PCX to XBM

Convert PCX to XBM (Fast & Free)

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How to convert PCX to XBM ?

  1. Select PCX files you want to convert, from your computer or drag and drop it on the page.
  2. Press the "Convert" button in order to convert PCX to XBM.
  3. When the conversion is completed, click "Download" on the desired converted XBM file.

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PCX to XBM

Useful information about PCX

Extension: PCX
Name: Picture Exchange File
Mime Type: image/x-pcx
Converter: PCX Converter
Description: PCX, standing for PiCture eXchange, is an image file format developed by the now-defunct ZSoft Corporation of Marietta, Georgia, United States. It was the native file format for PC Paintbrush and became one of the first widely accepted DOS imaging standards, although it has since been succeeded by more sophisticated image formats, such as BMP, JPEG, and PNG. PCX files commonly stored palette-indexed images ranging from 2 or 4 colors to 16 and 256 colors, although the format has been extended to record true-color (24-bit) images as well. - Source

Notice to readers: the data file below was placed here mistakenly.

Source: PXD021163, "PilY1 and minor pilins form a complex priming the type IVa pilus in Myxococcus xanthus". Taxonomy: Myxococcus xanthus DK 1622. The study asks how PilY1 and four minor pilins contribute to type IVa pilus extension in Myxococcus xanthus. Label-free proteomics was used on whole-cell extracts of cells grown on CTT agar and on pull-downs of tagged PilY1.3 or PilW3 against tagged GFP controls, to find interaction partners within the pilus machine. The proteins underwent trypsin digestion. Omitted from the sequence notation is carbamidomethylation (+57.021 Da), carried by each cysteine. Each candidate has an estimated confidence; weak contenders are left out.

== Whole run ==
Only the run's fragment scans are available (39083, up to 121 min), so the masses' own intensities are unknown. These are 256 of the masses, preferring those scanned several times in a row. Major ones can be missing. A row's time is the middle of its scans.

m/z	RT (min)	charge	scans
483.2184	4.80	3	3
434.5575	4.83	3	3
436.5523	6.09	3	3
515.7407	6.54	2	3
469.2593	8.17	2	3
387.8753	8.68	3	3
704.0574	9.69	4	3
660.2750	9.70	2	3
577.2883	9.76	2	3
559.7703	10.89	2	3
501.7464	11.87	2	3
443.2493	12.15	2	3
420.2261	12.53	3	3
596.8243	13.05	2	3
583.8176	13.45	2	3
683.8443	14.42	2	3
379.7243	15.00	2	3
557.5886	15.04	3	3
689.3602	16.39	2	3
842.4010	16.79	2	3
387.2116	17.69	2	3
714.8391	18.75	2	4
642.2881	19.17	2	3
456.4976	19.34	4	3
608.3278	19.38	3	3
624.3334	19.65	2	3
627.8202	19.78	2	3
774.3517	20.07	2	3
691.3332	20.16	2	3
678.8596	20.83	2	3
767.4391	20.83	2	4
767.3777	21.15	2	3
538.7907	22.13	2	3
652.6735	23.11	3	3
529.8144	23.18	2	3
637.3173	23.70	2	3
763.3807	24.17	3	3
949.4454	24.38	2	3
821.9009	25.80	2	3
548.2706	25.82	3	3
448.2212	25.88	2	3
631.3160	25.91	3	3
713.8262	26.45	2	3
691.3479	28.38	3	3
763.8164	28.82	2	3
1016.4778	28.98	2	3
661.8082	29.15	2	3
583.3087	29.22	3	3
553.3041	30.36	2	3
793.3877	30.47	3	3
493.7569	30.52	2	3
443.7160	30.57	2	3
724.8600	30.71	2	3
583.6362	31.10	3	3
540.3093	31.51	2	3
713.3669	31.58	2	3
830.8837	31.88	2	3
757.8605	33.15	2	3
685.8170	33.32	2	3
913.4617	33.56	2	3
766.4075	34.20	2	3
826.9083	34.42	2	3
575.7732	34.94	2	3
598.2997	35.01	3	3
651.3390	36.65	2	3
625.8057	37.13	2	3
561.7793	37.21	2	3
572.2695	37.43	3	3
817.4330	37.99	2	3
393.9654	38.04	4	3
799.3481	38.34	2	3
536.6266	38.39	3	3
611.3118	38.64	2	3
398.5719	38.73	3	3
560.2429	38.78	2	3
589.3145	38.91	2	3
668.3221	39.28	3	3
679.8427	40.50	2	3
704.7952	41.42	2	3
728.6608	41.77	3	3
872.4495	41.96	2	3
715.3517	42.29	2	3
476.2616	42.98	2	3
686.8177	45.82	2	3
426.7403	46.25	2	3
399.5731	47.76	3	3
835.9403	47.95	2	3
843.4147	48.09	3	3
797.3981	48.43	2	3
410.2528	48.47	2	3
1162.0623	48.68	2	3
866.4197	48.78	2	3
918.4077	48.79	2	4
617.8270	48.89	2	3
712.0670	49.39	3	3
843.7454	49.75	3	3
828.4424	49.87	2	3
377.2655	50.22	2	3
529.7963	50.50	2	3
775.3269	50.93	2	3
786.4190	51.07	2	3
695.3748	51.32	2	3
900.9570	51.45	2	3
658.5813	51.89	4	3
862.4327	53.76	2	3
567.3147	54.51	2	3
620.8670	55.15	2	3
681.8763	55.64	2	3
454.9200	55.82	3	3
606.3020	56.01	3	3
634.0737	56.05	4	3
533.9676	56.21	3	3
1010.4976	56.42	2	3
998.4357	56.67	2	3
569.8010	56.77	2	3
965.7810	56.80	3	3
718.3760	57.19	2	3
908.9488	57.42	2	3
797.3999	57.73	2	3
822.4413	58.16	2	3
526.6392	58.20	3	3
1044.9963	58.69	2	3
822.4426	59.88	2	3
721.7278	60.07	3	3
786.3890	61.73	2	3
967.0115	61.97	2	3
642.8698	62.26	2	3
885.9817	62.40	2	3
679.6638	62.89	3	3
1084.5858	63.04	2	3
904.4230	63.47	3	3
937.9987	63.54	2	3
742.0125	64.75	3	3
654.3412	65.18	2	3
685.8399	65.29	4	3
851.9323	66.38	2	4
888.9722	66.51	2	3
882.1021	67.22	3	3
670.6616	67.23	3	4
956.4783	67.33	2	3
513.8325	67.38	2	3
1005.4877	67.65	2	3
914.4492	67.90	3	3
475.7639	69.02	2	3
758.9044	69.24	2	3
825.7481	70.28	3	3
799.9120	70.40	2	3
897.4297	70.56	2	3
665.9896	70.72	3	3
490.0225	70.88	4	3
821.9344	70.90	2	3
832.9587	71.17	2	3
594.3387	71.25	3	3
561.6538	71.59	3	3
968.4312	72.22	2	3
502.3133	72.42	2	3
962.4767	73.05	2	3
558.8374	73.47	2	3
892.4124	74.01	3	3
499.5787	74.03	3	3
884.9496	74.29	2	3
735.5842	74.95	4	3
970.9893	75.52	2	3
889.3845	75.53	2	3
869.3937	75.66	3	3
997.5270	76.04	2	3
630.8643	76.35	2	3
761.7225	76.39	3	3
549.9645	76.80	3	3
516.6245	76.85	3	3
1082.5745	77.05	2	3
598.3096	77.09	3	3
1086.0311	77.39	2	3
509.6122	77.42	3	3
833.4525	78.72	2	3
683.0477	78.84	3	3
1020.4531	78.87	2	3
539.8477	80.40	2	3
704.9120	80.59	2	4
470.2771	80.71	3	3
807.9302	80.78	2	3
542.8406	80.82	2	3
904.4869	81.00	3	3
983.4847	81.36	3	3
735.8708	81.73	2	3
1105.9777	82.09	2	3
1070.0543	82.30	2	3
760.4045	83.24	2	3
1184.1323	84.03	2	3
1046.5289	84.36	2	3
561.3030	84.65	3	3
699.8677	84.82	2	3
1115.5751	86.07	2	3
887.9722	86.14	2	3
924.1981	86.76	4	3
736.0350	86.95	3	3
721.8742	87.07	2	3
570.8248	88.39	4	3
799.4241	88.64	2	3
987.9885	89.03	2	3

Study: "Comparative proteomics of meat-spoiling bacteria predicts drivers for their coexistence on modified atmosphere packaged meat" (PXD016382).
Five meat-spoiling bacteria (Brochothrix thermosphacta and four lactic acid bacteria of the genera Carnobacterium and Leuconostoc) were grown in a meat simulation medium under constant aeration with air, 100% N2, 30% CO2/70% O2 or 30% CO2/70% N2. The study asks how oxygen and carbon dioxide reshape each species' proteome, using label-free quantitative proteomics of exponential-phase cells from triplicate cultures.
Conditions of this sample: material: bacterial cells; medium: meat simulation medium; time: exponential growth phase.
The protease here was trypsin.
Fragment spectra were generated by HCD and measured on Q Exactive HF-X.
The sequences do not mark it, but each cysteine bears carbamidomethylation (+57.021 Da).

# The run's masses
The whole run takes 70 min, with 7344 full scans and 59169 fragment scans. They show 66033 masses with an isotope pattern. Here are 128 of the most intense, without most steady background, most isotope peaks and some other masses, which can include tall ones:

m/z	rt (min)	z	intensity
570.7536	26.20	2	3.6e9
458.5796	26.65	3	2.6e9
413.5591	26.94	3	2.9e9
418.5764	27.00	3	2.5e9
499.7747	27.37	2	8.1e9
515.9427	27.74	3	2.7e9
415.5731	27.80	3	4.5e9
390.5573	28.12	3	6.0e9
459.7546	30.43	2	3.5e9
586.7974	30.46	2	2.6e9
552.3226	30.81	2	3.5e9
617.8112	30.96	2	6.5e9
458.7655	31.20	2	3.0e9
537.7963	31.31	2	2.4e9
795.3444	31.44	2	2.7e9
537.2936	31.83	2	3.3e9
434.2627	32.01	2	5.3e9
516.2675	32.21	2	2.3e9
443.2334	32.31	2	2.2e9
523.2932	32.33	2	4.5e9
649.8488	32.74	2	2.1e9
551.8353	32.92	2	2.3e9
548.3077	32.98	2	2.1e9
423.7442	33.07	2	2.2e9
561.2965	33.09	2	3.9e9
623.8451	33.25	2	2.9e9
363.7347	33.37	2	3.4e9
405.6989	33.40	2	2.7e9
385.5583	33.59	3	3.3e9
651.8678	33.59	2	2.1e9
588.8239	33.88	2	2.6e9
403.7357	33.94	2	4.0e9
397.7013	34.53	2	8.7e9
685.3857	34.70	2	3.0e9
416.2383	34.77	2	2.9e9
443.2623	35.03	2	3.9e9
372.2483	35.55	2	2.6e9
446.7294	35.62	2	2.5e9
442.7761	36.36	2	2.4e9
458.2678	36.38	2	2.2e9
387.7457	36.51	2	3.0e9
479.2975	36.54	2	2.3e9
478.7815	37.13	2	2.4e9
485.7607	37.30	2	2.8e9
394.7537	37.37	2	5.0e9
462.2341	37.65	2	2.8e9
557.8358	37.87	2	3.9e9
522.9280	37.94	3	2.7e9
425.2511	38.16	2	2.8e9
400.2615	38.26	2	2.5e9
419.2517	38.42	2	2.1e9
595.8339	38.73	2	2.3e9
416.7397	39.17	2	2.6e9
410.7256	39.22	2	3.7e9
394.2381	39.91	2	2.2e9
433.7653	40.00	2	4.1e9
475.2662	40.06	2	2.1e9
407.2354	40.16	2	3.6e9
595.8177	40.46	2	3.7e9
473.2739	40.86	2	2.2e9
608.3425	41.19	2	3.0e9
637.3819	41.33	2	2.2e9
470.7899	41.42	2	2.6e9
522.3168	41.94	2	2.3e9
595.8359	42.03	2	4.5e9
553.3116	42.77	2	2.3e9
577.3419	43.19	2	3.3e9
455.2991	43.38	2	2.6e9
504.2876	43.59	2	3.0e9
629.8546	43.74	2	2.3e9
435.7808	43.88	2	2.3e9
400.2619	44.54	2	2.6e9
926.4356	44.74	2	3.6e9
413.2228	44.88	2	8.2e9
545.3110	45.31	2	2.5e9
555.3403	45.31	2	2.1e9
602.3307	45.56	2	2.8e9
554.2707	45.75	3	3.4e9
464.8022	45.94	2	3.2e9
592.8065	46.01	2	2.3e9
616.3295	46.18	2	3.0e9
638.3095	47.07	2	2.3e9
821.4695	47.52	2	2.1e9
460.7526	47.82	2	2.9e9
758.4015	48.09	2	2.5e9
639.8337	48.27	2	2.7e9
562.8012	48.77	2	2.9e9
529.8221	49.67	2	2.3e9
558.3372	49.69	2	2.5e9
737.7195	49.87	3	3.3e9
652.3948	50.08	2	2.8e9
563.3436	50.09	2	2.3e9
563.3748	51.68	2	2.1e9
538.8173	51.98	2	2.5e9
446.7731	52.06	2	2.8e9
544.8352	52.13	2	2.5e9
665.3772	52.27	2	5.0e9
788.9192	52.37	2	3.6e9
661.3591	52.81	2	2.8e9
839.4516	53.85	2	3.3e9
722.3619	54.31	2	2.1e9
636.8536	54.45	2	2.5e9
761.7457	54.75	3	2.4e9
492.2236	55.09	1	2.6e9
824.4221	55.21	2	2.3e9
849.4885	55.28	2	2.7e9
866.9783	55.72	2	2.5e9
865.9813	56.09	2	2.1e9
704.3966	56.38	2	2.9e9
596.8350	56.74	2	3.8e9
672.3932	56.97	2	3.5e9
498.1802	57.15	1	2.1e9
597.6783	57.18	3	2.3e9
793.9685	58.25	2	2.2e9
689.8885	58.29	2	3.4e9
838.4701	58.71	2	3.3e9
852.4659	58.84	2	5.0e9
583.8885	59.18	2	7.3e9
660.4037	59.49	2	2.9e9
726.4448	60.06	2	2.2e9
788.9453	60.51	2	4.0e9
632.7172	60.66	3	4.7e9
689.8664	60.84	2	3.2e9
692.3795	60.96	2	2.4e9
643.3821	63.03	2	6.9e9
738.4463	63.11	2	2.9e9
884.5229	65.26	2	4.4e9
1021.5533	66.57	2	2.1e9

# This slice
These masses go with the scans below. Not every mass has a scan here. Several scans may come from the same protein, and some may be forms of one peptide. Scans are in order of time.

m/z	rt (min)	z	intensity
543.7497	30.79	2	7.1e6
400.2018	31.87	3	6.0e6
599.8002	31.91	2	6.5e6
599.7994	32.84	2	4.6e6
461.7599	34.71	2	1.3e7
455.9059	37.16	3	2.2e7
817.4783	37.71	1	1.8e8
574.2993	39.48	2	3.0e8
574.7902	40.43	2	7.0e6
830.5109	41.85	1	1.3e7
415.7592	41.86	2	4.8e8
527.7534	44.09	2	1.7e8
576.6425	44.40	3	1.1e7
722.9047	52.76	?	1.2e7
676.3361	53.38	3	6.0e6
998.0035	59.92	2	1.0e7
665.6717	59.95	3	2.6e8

Useful information about XBM

Extension: XBM
Name: X BitMap Image File Format
Mime Type: image/x-xbm
Converter: XBM Converter
Description: In computer graphics, the X Window System used X BitMap (XBM), a plain text binary image format, for storing cursor and icon bitmaps used in the X GUI. The XBM format is superseded by XPM, which first appeared for X11 in 1989. XBM files differ markedly from most image files in that they take the form of C source files. This means that they can be compiled directly into an application without any preprocessing steps, but it also makes them far larger than their raw pixel data. The image data is encoded as a comma-separated list of byte values, each written in the C hexadecimal notation, '0x13' for example, so that multiple ASCII characters are used to express a single byte of image information. XBM data consists of a series of static unsigned char arrays containing the monochrome pixel data. When the format was in common use, an XBM typically appeared in headers (.h files) which featured one array per image stored in the header. - Source